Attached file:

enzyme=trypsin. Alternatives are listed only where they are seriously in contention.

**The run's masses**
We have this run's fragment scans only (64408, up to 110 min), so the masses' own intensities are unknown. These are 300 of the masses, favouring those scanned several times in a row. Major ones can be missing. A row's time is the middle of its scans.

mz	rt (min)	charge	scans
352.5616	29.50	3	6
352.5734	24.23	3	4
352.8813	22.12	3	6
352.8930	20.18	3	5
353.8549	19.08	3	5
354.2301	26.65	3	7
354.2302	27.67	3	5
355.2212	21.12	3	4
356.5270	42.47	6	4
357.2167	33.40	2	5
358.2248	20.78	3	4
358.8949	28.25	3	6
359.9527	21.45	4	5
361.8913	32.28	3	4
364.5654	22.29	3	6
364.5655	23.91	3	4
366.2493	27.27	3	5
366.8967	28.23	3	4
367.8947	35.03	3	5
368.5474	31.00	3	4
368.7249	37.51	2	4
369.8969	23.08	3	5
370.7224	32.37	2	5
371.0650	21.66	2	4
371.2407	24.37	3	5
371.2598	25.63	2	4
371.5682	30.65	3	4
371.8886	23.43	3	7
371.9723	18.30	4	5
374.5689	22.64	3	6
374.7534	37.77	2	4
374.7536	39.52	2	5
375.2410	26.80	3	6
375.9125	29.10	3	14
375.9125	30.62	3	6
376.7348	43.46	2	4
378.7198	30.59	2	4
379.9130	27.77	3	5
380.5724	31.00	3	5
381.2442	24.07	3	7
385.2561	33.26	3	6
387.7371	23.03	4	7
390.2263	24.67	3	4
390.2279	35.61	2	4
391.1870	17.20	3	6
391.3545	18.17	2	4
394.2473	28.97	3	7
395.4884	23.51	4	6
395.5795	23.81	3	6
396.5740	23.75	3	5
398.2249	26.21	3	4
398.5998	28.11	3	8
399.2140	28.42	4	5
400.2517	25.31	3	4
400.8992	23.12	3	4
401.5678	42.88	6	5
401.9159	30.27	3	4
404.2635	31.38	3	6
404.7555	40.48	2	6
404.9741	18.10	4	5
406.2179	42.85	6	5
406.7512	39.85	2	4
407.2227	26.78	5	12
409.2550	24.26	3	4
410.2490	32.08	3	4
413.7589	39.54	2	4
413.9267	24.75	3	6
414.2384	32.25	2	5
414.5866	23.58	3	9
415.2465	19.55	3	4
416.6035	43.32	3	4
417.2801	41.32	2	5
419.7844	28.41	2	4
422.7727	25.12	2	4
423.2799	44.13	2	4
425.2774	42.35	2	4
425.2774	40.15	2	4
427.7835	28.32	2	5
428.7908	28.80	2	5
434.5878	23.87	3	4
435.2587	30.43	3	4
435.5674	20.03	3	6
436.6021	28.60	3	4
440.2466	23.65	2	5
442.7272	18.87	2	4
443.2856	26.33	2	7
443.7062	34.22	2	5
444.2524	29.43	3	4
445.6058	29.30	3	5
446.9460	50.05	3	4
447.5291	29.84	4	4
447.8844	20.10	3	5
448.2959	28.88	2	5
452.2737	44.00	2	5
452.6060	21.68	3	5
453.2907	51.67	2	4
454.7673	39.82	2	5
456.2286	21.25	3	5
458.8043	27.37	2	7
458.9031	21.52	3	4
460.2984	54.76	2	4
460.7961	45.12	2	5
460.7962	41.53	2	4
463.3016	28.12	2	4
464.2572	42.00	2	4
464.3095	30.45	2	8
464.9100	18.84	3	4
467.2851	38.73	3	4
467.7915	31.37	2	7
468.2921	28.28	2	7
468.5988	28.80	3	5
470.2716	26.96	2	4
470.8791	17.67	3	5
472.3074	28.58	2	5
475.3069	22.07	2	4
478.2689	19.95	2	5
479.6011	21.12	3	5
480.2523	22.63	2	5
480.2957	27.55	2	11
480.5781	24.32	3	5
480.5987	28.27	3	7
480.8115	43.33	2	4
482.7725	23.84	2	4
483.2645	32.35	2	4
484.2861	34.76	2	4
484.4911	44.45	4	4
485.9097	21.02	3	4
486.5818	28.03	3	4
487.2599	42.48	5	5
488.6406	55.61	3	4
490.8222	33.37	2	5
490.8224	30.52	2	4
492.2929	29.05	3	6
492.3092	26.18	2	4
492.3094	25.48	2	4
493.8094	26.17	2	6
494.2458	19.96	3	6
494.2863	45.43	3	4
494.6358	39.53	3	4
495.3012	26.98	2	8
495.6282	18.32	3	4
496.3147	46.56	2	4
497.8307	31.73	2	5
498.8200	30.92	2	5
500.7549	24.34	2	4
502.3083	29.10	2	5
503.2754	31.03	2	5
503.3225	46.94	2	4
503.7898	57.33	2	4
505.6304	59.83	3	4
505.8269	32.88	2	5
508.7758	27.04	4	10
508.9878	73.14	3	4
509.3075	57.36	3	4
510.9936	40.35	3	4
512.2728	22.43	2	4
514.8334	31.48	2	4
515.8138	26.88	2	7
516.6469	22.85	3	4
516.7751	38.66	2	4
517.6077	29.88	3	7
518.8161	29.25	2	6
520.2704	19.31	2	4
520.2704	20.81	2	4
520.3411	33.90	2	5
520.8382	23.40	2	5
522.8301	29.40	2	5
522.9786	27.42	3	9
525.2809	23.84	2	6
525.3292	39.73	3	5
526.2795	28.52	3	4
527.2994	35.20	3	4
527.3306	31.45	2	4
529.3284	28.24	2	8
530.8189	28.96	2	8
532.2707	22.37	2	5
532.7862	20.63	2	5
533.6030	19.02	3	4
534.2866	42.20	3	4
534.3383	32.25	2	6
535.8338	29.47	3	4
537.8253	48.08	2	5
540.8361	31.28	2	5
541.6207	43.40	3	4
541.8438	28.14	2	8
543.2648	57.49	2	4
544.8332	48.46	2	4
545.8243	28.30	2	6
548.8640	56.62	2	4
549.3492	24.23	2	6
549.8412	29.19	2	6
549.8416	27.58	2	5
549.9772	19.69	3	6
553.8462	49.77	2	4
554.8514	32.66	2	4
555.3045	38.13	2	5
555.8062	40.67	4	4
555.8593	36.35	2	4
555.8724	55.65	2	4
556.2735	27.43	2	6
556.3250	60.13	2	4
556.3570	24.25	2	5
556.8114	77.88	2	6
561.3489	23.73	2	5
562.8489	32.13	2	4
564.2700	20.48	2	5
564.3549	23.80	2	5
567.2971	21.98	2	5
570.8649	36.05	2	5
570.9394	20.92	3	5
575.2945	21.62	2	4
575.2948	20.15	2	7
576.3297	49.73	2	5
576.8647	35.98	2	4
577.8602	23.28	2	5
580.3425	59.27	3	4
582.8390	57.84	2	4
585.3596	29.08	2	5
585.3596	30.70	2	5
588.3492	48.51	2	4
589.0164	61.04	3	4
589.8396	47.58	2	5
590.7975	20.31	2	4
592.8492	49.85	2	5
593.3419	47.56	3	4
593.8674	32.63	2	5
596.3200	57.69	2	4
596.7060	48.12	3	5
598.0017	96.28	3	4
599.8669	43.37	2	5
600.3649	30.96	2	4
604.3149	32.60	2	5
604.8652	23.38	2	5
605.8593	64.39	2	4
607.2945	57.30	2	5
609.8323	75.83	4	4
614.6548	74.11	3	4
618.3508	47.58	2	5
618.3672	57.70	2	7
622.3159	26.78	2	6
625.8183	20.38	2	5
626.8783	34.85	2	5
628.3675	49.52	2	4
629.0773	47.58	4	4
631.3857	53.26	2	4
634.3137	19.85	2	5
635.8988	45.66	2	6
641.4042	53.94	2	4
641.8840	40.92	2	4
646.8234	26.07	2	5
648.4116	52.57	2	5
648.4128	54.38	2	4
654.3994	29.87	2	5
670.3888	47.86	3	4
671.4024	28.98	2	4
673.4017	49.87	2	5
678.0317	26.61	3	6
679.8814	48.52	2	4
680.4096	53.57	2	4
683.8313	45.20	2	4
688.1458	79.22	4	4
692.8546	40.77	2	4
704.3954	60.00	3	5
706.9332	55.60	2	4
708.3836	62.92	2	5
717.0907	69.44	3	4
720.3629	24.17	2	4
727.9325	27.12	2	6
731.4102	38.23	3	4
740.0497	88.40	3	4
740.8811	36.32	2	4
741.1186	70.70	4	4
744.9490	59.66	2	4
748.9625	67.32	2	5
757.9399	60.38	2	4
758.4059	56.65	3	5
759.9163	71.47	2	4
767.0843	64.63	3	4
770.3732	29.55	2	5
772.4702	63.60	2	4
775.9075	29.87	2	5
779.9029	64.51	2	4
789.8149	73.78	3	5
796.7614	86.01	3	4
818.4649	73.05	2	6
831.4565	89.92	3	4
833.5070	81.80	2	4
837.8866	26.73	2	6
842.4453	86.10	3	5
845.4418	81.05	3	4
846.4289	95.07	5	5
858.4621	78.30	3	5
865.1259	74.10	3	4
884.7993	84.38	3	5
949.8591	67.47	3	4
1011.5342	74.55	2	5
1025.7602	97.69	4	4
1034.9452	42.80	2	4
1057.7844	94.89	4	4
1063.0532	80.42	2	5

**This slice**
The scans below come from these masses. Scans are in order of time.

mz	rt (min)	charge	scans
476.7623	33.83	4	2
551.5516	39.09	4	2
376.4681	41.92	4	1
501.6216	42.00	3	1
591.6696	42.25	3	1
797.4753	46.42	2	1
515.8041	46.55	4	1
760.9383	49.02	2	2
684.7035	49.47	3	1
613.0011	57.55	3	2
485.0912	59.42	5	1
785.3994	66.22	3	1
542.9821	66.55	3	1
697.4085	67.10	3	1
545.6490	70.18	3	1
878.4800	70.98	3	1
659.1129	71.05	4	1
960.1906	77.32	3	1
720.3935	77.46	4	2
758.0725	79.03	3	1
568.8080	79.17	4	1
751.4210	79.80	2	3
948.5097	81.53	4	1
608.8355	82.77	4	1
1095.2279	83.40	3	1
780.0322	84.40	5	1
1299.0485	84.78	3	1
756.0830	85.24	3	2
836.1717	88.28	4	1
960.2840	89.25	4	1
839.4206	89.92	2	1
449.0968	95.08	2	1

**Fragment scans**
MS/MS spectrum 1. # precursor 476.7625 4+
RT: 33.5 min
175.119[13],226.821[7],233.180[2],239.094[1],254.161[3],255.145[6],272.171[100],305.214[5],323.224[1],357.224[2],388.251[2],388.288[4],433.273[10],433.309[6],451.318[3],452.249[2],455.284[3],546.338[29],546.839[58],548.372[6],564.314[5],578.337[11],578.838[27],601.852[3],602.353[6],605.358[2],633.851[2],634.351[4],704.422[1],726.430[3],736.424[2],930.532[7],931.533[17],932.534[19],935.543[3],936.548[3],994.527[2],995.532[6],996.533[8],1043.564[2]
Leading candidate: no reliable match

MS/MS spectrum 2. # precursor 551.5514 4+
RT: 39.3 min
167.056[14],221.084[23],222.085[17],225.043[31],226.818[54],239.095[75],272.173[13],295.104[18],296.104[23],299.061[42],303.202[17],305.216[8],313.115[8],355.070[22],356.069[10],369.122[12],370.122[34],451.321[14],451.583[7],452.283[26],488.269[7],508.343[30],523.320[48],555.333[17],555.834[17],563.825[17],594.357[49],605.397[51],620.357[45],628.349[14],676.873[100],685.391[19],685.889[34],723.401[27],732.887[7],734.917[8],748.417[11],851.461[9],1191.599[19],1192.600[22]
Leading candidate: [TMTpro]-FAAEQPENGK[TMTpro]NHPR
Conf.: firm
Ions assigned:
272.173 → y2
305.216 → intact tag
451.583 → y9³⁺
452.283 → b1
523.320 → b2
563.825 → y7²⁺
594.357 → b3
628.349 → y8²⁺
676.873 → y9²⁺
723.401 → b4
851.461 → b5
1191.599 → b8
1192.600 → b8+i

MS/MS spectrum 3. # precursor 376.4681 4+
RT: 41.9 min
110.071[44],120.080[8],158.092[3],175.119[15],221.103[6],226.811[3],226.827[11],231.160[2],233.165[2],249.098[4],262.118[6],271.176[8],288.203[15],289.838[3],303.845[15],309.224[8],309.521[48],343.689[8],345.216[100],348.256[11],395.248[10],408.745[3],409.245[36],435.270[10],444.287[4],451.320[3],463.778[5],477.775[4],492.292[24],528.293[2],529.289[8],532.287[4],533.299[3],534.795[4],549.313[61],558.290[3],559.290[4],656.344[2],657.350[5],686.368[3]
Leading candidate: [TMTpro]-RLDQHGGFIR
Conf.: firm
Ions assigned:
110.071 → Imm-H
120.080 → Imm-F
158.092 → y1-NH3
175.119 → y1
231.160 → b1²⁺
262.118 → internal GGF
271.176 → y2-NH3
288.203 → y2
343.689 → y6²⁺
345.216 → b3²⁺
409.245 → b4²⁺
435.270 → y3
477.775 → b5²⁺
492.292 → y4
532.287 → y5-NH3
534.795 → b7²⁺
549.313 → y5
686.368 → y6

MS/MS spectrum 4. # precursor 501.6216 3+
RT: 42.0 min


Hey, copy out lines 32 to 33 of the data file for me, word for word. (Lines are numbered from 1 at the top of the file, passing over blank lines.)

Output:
371.8886	23.43	3	7
371.9723	18.30	4	5